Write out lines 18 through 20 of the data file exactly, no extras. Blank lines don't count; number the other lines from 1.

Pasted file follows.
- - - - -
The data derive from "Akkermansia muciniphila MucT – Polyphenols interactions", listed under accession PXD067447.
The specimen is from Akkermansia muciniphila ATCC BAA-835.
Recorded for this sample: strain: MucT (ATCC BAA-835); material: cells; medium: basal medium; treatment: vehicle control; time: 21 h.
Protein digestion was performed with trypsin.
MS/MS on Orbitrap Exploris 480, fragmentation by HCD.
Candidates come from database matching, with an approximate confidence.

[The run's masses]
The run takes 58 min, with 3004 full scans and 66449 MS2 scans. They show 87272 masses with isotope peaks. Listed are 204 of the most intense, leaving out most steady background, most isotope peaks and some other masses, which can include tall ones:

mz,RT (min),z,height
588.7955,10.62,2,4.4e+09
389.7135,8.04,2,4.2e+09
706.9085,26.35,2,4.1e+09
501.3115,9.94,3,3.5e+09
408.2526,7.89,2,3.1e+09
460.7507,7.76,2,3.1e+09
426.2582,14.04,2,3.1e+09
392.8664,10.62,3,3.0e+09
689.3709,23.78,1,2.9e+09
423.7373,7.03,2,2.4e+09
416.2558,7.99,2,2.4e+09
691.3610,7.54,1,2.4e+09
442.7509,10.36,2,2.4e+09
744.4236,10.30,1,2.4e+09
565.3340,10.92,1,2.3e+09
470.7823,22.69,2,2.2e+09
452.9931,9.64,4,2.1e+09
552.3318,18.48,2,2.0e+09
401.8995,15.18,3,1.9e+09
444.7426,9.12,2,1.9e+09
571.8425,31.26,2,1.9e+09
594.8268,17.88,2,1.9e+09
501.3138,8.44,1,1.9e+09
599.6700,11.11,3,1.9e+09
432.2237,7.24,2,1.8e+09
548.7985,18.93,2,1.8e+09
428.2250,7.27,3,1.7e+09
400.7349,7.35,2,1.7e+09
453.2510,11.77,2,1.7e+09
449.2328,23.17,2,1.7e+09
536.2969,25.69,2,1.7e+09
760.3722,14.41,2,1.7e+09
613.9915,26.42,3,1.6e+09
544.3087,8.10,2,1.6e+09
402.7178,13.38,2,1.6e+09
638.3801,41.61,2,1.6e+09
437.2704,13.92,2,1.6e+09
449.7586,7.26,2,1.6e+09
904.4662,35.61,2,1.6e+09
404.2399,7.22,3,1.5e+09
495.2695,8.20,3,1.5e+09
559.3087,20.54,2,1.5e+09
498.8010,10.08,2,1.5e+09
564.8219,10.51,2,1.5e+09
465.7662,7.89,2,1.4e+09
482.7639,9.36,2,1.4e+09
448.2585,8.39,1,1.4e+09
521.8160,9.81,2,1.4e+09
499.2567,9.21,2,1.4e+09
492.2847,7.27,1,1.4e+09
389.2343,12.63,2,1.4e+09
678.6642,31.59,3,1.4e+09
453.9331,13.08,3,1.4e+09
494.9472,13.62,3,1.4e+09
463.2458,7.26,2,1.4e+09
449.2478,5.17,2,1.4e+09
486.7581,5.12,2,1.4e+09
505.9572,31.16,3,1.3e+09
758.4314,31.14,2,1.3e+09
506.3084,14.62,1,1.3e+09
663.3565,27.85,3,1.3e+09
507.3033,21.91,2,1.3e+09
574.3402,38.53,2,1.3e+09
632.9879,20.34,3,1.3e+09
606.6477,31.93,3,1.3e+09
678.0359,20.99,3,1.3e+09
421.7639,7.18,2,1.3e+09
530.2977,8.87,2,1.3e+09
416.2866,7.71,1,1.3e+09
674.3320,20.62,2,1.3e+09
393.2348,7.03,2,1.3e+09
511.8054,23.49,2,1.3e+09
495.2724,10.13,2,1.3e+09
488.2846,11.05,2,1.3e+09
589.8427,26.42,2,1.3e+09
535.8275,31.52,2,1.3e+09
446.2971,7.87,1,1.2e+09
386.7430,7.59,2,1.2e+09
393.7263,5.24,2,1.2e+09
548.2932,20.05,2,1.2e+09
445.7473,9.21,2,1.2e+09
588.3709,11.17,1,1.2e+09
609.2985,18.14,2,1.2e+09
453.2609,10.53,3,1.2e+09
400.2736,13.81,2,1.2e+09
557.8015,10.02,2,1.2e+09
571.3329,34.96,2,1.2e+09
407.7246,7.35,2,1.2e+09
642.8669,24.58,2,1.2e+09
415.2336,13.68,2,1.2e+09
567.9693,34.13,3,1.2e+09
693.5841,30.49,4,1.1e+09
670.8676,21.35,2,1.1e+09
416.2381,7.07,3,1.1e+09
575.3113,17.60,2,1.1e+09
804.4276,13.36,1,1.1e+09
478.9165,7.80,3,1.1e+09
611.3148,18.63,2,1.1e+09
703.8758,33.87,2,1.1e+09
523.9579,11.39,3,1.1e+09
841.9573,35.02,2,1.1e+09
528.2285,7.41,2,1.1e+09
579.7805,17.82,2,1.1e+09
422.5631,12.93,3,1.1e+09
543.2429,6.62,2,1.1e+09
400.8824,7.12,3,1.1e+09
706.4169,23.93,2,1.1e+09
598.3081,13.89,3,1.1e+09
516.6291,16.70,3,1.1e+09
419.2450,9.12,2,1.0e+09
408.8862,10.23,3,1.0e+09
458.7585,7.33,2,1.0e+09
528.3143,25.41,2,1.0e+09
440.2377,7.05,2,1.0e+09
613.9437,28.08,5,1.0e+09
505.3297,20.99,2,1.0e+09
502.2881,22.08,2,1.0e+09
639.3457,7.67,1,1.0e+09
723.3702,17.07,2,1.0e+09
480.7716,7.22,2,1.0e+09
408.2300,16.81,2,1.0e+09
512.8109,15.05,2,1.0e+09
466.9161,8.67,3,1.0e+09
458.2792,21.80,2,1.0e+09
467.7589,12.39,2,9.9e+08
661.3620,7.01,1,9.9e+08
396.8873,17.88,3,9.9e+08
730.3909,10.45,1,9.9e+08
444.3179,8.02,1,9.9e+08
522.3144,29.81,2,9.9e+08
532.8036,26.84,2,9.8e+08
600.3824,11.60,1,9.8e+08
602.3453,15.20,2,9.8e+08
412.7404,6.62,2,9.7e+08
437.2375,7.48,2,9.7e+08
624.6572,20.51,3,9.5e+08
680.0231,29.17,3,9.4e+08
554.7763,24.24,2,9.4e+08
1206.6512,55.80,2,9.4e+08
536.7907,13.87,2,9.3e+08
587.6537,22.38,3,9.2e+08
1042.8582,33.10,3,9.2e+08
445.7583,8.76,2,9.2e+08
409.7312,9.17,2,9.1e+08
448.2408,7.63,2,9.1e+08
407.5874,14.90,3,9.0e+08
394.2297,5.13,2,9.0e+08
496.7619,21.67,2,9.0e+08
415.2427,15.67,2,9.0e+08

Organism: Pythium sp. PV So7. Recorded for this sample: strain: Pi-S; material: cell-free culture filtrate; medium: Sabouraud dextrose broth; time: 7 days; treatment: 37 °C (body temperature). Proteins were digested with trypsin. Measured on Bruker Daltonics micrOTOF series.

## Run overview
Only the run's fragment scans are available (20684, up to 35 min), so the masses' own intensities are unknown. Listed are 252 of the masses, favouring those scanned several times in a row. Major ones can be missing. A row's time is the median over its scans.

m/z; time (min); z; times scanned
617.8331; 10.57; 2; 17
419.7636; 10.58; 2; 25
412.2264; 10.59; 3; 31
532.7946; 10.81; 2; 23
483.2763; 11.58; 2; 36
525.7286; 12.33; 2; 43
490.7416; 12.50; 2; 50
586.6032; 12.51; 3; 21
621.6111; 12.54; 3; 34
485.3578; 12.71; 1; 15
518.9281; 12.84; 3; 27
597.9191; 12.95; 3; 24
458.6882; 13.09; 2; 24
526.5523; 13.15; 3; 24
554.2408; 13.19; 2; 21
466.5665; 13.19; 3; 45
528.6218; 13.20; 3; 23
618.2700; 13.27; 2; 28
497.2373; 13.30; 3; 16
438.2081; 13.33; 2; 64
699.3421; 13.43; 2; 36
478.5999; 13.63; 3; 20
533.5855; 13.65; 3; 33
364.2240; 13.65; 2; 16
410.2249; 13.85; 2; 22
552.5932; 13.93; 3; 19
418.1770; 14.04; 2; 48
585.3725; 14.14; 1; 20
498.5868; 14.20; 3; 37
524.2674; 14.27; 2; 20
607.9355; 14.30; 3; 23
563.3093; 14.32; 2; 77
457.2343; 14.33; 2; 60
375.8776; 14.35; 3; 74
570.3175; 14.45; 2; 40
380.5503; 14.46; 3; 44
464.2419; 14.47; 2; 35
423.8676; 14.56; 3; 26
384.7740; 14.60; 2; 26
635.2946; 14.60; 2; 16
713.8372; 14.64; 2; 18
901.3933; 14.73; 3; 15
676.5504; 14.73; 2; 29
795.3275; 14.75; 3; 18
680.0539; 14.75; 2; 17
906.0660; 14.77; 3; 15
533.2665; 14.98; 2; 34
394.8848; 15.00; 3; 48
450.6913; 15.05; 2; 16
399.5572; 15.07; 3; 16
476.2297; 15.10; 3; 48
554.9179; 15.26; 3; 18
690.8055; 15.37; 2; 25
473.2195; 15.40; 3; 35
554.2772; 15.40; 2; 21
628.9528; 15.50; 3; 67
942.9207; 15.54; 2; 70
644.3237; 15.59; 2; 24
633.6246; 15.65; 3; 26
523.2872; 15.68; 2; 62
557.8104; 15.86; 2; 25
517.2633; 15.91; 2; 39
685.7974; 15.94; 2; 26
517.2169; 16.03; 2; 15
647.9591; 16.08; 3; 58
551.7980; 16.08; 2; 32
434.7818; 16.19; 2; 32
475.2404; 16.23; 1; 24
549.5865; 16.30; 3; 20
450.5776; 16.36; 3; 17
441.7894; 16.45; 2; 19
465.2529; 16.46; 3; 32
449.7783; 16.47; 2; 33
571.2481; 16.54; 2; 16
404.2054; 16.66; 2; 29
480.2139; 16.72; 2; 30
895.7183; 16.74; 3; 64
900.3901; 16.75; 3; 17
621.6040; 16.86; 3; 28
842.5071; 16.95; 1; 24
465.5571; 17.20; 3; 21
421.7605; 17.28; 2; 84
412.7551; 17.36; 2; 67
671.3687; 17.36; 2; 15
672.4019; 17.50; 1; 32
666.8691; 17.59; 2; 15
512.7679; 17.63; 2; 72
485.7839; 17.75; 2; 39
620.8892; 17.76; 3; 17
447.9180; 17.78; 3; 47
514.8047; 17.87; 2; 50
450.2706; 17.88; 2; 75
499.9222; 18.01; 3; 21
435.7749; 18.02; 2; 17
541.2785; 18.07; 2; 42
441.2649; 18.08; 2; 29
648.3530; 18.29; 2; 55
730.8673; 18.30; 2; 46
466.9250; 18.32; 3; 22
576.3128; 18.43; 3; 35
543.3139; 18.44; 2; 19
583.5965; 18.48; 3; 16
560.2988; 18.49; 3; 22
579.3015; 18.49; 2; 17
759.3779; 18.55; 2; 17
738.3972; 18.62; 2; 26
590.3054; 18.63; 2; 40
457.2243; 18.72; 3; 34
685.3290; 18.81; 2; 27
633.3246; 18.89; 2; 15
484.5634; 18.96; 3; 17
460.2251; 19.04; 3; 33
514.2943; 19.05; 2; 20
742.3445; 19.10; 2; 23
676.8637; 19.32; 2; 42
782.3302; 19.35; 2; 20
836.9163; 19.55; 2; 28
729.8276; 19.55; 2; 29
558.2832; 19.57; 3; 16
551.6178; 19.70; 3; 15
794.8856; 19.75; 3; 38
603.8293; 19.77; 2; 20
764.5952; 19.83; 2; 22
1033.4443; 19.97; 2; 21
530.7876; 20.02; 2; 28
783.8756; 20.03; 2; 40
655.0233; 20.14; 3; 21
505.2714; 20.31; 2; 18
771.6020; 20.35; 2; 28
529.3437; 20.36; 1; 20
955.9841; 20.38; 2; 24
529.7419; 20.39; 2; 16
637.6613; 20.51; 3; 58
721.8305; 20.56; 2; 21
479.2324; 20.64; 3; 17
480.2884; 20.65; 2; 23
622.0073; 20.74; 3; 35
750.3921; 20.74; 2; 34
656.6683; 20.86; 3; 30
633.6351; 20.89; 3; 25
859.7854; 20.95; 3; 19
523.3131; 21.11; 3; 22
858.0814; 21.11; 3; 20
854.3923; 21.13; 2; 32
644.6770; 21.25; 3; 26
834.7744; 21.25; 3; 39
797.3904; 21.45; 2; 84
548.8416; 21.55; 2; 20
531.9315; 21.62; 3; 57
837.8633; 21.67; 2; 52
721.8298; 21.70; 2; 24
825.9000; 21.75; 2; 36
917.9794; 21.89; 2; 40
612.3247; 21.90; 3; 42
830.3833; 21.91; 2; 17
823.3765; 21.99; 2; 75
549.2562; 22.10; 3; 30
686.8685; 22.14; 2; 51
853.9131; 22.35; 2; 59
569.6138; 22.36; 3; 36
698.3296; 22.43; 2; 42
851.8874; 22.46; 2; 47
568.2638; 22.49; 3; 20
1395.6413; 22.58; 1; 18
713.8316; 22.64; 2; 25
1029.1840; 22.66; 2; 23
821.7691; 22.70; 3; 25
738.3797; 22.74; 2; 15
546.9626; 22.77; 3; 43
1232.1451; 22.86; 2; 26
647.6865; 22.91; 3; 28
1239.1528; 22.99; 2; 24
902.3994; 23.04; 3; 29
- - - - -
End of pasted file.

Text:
689.3709,23.78,1,2.9e+09
423.7373,7.03,2,2.4e+09
416.2558,7.99,2,2.4e+09